Wall Street (IRT Broadway – Seventh Avenue Line)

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Wall Street
NYCS 2 NYCS 3
New York City Subway rapid transit station
Wall Street IRT Broadway 009.JPG
NYCS 3 train bound for 148th Street, leaves the station
Station statistics
Address Wall Street & William Street
New York, NY 10005
Borough Manhattan
Locale Financial District
Coordinates 40°42′23″N 74°00′34″W / 40.706311°N 74.009528°W / 40.706311; -74.009528Coordinates: 40°42′23″N 74°00′34″W / 40.706311°N 74.009528°W / 40.706311; -74.009528
Division A (IRT)
Line       IRT Broadway – Seventh Avenue Line
Services       2 all times (all times)
      3 all except late nights (all except late nights)
Structure Underground
Platforms 1 island platform
Tracks 2
Other information
Opened August 1, 1918; 95 years ago (August 1, 1918)
Traffic
Passengers (2013) 7,473,489[1] Increase 6.3%
Rank 52 out of 421
Station succession
Next north Fulton Street: 2 all times 3 all except late nights
Next south Clark Street: 2 all times 3 all except late nights

Wall Street is a station on the IRT Broadway – Seventh Avenue Line of the New York City Subway, located at the intersection of Wall Street and William Street in the Financial District of Manhattan. It is served by the 2 and 3 trains, the latter of which does not stop here during late night hours.

Station layout[edit]

G Street Level Exit/ Entrance
M Mezzanine Fare control, station agent
P
Platform level
Northbound NYCS 2 toward Wakefield – 241st Street (Fulton Street)
NYCS 3 toward Harlem – 148th Street (Fulton Street)
Island platform, doors will open on the left
Southbound NYCS 2 toward Brooklyn College – Flatbush Avenue (Clark Street)
NYCS 3 toward New Lots Avenue (Clark Street)

This underground station, opened on August 1, 1918, is the southernmost in Manhattan on the Brooklyn Branch of the Broadway – Seventh Avenue Line. South of here, the line travels under the East River via the Clark Street Tunnel to Brooklyn Heights. The single island platform is between the two tracks, and very narrow compared to other stations in system. It has blue I-beam columns and dark blue floors tiles. The walls by the tracks have small "W" tablets on a mosaic trim except at the north end, where they have "WALL ST" written in black letters on white tablets over a green trim line. This is where the platform was extended in the 1950s.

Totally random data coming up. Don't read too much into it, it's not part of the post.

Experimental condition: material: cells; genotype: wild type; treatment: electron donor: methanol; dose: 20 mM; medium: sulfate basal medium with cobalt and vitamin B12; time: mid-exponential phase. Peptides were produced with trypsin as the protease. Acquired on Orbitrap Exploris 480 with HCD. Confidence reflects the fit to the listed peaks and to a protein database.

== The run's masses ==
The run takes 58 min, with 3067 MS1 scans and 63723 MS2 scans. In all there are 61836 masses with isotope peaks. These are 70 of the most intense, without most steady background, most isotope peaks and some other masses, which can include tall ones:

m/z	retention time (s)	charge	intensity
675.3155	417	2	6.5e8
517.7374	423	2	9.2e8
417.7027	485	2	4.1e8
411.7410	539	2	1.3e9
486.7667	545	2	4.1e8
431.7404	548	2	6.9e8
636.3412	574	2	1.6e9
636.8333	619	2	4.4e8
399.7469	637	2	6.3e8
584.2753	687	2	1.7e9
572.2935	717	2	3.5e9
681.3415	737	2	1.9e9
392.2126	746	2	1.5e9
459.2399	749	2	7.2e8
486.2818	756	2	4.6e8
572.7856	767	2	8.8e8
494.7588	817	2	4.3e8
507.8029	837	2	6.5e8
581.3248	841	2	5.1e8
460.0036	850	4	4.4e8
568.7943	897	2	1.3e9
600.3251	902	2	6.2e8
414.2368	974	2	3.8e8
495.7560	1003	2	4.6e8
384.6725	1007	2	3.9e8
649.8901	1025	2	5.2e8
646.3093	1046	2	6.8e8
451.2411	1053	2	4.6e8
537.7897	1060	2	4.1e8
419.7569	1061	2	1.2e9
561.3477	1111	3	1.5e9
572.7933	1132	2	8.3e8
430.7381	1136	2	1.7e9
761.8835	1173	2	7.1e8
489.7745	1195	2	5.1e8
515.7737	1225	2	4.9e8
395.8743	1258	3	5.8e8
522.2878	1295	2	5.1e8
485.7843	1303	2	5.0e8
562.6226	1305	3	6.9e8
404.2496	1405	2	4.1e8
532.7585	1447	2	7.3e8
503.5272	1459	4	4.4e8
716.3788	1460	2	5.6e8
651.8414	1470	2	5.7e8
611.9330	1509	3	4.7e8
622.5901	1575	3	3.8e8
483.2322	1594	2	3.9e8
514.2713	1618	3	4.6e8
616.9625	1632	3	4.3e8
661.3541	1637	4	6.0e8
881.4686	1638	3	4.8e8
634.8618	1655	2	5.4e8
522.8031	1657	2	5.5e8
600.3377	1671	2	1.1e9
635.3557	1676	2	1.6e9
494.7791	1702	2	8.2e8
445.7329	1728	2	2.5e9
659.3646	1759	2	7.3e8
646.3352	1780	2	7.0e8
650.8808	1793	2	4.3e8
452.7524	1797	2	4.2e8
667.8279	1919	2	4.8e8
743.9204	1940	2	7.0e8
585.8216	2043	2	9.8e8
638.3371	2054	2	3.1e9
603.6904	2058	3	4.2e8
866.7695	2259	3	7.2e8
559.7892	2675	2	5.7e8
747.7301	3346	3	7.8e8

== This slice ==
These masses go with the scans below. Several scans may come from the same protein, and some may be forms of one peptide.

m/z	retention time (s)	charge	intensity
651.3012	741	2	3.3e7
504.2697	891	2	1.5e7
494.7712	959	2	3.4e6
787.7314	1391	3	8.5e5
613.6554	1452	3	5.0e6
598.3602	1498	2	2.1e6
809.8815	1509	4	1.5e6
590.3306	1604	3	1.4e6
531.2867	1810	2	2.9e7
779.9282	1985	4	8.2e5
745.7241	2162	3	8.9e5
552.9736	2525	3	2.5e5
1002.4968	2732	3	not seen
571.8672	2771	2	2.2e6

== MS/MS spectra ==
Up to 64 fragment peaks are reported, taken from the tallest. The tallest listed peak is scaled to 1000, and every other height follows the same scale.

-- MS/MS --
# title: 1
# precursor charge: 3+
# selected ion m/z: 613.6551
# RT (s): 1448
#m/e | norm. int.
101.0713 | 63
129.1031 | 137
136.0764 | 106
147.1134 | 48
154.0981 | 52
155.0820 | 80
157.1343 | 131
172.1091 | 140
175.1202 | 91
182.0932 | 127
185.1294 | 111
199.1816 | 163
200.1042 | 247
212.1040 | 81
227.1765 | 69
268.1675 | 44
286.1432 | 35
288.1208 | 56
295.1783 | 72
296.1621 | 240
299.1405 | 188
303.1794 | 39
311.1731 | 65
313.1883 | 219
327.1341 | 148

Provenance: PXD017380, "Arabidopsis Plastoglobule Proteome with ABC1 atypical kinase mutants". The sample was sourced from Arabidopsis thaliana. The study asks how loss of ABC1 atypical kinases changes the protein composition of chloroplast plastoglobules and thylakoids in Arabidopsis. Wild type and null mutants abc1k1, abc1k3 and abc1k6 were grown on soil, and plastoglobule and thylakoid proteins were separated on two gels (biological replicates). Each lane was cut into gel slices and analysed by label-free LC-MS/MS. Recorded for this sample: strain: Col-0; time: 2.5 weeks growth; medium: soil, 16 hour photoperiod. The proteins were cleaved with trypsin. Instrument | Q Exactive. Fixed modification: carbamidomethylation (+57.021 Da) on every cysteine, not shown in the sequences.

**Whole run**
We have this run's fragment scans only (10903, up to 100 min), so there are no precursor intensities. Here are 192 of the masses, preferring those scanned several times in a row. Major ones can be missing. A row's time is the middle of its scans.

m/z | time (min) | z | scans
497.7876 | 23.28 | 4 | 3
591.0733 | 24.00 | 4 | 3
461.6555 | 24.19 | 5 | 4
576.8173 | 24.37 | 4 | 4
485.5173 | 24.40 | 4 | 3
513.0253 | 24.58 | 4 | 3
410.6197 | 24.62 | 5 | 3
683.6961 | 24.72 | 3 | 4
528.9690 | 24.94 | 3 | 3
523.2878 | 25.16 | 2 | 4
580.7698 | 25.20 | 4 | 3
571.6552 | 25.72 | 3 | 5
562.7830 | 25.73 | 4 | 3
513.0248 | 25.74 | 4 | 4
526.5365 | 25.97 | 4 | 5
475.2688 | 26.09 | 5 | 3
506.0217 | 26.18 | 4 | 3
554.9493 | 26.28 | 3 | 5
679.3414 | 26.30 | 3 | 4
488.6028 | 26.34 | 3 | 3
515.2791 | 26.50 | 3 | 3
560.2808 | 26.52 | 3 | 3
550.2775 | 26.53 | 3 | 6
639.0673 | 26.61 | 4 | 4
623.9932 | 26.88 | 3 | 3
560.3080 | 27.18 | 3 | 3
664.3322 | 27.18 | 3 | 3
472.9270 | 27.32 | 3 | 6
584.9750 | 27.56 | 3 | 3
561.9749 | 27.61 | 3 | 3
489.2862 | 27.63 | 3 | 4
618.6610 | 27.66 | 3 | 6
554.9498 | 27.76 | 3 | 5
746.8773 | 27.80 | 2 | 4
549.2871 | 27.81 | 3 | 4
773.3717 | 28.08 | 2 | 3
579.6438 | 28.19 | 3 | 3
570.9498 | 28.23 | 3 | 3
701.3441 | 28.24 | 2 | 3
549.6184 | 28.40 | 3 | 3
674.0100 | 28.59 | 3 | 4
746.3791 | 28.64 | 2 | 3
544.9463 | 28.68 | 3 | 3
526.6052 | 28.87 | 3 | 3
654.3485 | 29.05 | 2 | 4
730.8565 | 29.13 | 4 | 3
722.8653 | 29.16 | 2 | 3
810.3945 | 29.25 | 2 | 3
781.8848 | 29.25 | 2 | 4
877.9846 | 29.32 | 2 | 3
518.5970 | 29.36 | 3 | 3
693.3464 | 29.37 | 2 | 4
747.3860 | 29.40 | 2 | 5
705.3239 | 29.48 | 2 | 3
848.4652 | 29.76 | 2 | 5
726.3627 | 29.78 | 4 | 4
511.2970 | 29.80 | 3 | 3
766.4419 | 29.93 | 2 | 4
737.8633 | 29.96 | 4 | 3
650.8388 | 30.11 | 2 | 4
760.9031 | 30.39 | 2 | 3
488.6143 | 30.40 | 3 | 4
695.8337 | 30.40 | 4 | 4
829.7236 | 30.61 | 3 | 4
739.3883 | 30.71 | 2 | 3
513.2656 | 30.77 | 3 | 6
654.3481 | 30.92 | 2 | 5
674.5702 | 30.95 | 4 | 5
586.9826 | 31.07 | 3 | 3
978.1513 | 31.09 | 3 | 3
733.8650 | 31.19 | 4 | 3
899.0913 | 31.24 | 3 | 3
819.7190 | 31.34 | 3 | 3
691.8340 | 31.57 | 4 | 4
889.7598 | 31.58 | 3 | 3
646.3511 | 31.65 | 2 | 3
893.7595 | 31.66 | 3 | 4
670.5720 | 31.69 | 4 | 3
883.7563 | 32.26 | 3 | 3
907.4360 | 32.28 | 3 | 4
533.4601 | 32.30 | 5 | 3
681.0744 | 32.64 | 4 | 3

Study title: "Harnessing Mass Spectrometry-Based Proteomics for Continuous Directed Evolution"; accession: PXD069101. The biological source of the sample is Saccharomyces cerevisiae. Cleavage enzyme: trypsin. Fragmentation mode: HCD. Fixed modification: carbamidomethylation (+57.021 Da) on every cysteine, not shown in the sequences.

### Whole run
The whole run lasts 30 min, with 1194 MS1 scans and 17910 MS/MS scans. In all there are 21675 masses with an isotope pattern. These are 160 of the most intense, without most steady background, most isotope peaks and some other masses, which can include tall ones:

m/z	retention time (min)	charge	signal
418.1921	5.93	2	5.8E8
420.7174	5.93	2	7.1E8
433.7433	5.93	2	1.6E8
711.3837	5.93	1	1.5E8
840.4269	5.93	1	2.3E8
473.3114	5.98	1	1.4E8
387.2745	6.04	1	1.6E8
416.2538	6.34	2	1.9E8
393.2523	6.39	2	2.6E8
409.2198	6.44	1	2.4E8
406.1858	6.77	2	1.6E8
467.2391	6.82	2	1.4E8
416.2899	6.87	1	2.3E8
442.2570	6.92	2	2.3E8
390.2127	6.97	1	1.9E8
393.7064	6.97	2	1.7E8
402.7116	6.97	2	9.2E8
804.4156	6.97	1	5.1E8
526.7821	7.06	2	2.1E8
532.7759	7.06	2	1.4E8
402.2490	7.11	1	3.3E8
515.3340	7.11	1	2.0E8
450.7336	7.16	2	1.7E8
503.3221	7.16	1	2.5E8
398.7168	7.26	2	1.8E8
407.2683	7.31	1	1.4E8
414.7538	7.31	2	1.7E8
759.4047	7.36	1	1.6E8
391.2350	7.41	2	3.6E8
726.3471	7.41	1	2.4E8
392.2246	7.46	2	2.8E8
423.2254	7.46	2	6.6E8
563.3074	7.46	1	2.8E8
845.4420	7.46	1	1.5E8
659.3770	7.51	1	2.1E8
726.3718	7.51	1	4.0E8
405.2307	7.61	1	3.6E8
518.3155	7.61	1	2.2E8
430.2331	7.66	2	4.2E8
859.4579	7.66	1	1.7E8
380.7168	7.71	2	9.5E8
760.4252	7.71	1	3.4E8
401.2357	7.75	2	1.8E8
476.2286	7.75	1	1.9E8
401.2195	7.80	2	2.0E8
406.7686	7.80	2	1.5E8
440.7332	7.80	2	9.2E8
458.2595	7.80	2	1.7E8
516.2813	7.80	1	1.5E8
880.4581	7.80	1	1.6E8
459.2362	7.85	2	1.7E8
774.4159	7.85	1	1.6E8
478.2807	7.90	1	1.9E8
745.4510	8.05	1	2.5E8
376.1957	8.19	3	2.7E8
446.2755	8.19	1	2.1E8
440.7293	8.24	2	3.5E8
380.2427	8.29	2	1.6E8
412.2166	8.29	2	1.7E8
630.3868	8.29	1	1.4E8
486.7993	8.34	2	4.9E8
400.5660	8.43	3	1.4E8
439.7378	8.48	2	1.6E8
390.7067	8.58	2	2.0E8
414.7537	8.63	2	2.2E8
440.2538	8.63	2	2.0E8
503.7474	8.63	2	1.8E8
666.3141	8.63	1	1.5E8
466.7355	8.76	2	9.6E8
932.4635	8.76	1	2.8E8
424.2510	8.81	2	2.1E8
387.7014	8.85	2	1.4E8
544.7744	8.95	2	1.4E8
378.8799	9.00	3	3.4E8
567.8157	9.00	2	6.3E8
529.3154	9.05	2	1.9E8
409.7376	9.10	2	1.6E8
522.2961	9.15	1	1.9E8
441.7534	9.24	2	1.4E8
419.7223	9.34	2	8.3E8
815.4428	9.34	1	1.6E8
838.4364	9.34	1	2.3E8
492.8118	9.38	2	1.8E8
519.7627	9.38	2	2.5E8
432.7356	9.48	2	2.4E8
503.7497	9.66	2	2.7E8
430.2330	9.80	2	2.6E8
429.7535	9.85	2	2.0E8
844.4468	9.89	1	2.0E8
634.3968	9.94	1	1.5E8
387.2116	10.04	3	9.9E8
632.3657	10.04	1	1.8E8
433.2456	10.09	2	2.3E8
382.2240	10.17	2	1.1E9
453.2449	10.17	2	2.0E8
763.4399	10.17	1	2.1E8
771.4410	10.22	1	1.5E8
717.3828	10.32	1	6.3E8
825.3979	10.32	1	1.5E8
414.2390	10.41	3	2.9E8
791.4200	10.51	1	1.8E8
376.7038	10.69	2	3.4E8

There is a narrow full length mezzanine above the platform that has mosaics pointing to and connecting all four station entrances.

Entrances/Exits[edit]

This station has four entrances/exits:

  • The first exit is at the northern end of the station. It has a customer assistance booth with a bank of turnstiles and long passageway to a set of doors, where a short staircase goes up to the front entrance of One Chase Manhattan Plaza. Though signs at this entrance/exit say it leads to Cedar and William Streets, which are right outside the building, it does not go to the actual streets and the building entrance has no signs informing people that there is a subway entrance inside. This entrance is only open on weekdays.
  • The second exit, also open weekdays only, contains a bank of turnstiles and passageway to a spiral staircase that leads to Pine Street outside 60 Wall Street. The passageway has an artwork called Subway Wall by Harry Roseman made in 1990 and installed after a 1993 station renovation. This exit also has a set of doors to two escalators and a double-wide staircase that go up to the public atrium lobby of 60 Wall Street. This entrance has two red globes and overhead signs, giving the impression of an outdoor station entrance built in the lobby.
  • The third exit was the first to open to the station and is staffed full-time. It has a bank of turnstiles and staircases to the northeast and northwest corners of William and Wall Streets. The entrance at the northeast corner is made of ornate medal and has a sign reading "Interborough Rapid Transit Co-to All Trains."
  • The last exit is at the south end of the station. A single double-wide staircase from the platform leads to two HEET turnstiles and two regular turnstiles. Staircases lead to the both southern corners of William and Wall Streets. This exit, though open at all times, is unstaffed as there is no token booth.

Image gallery[edit]

References[edit]

  1. ^ "Facts and Figures: Annual Subway Ridership". New York City Metropolitan Transportation Authority. Retrieved 2014-03-25. 

External links[edit]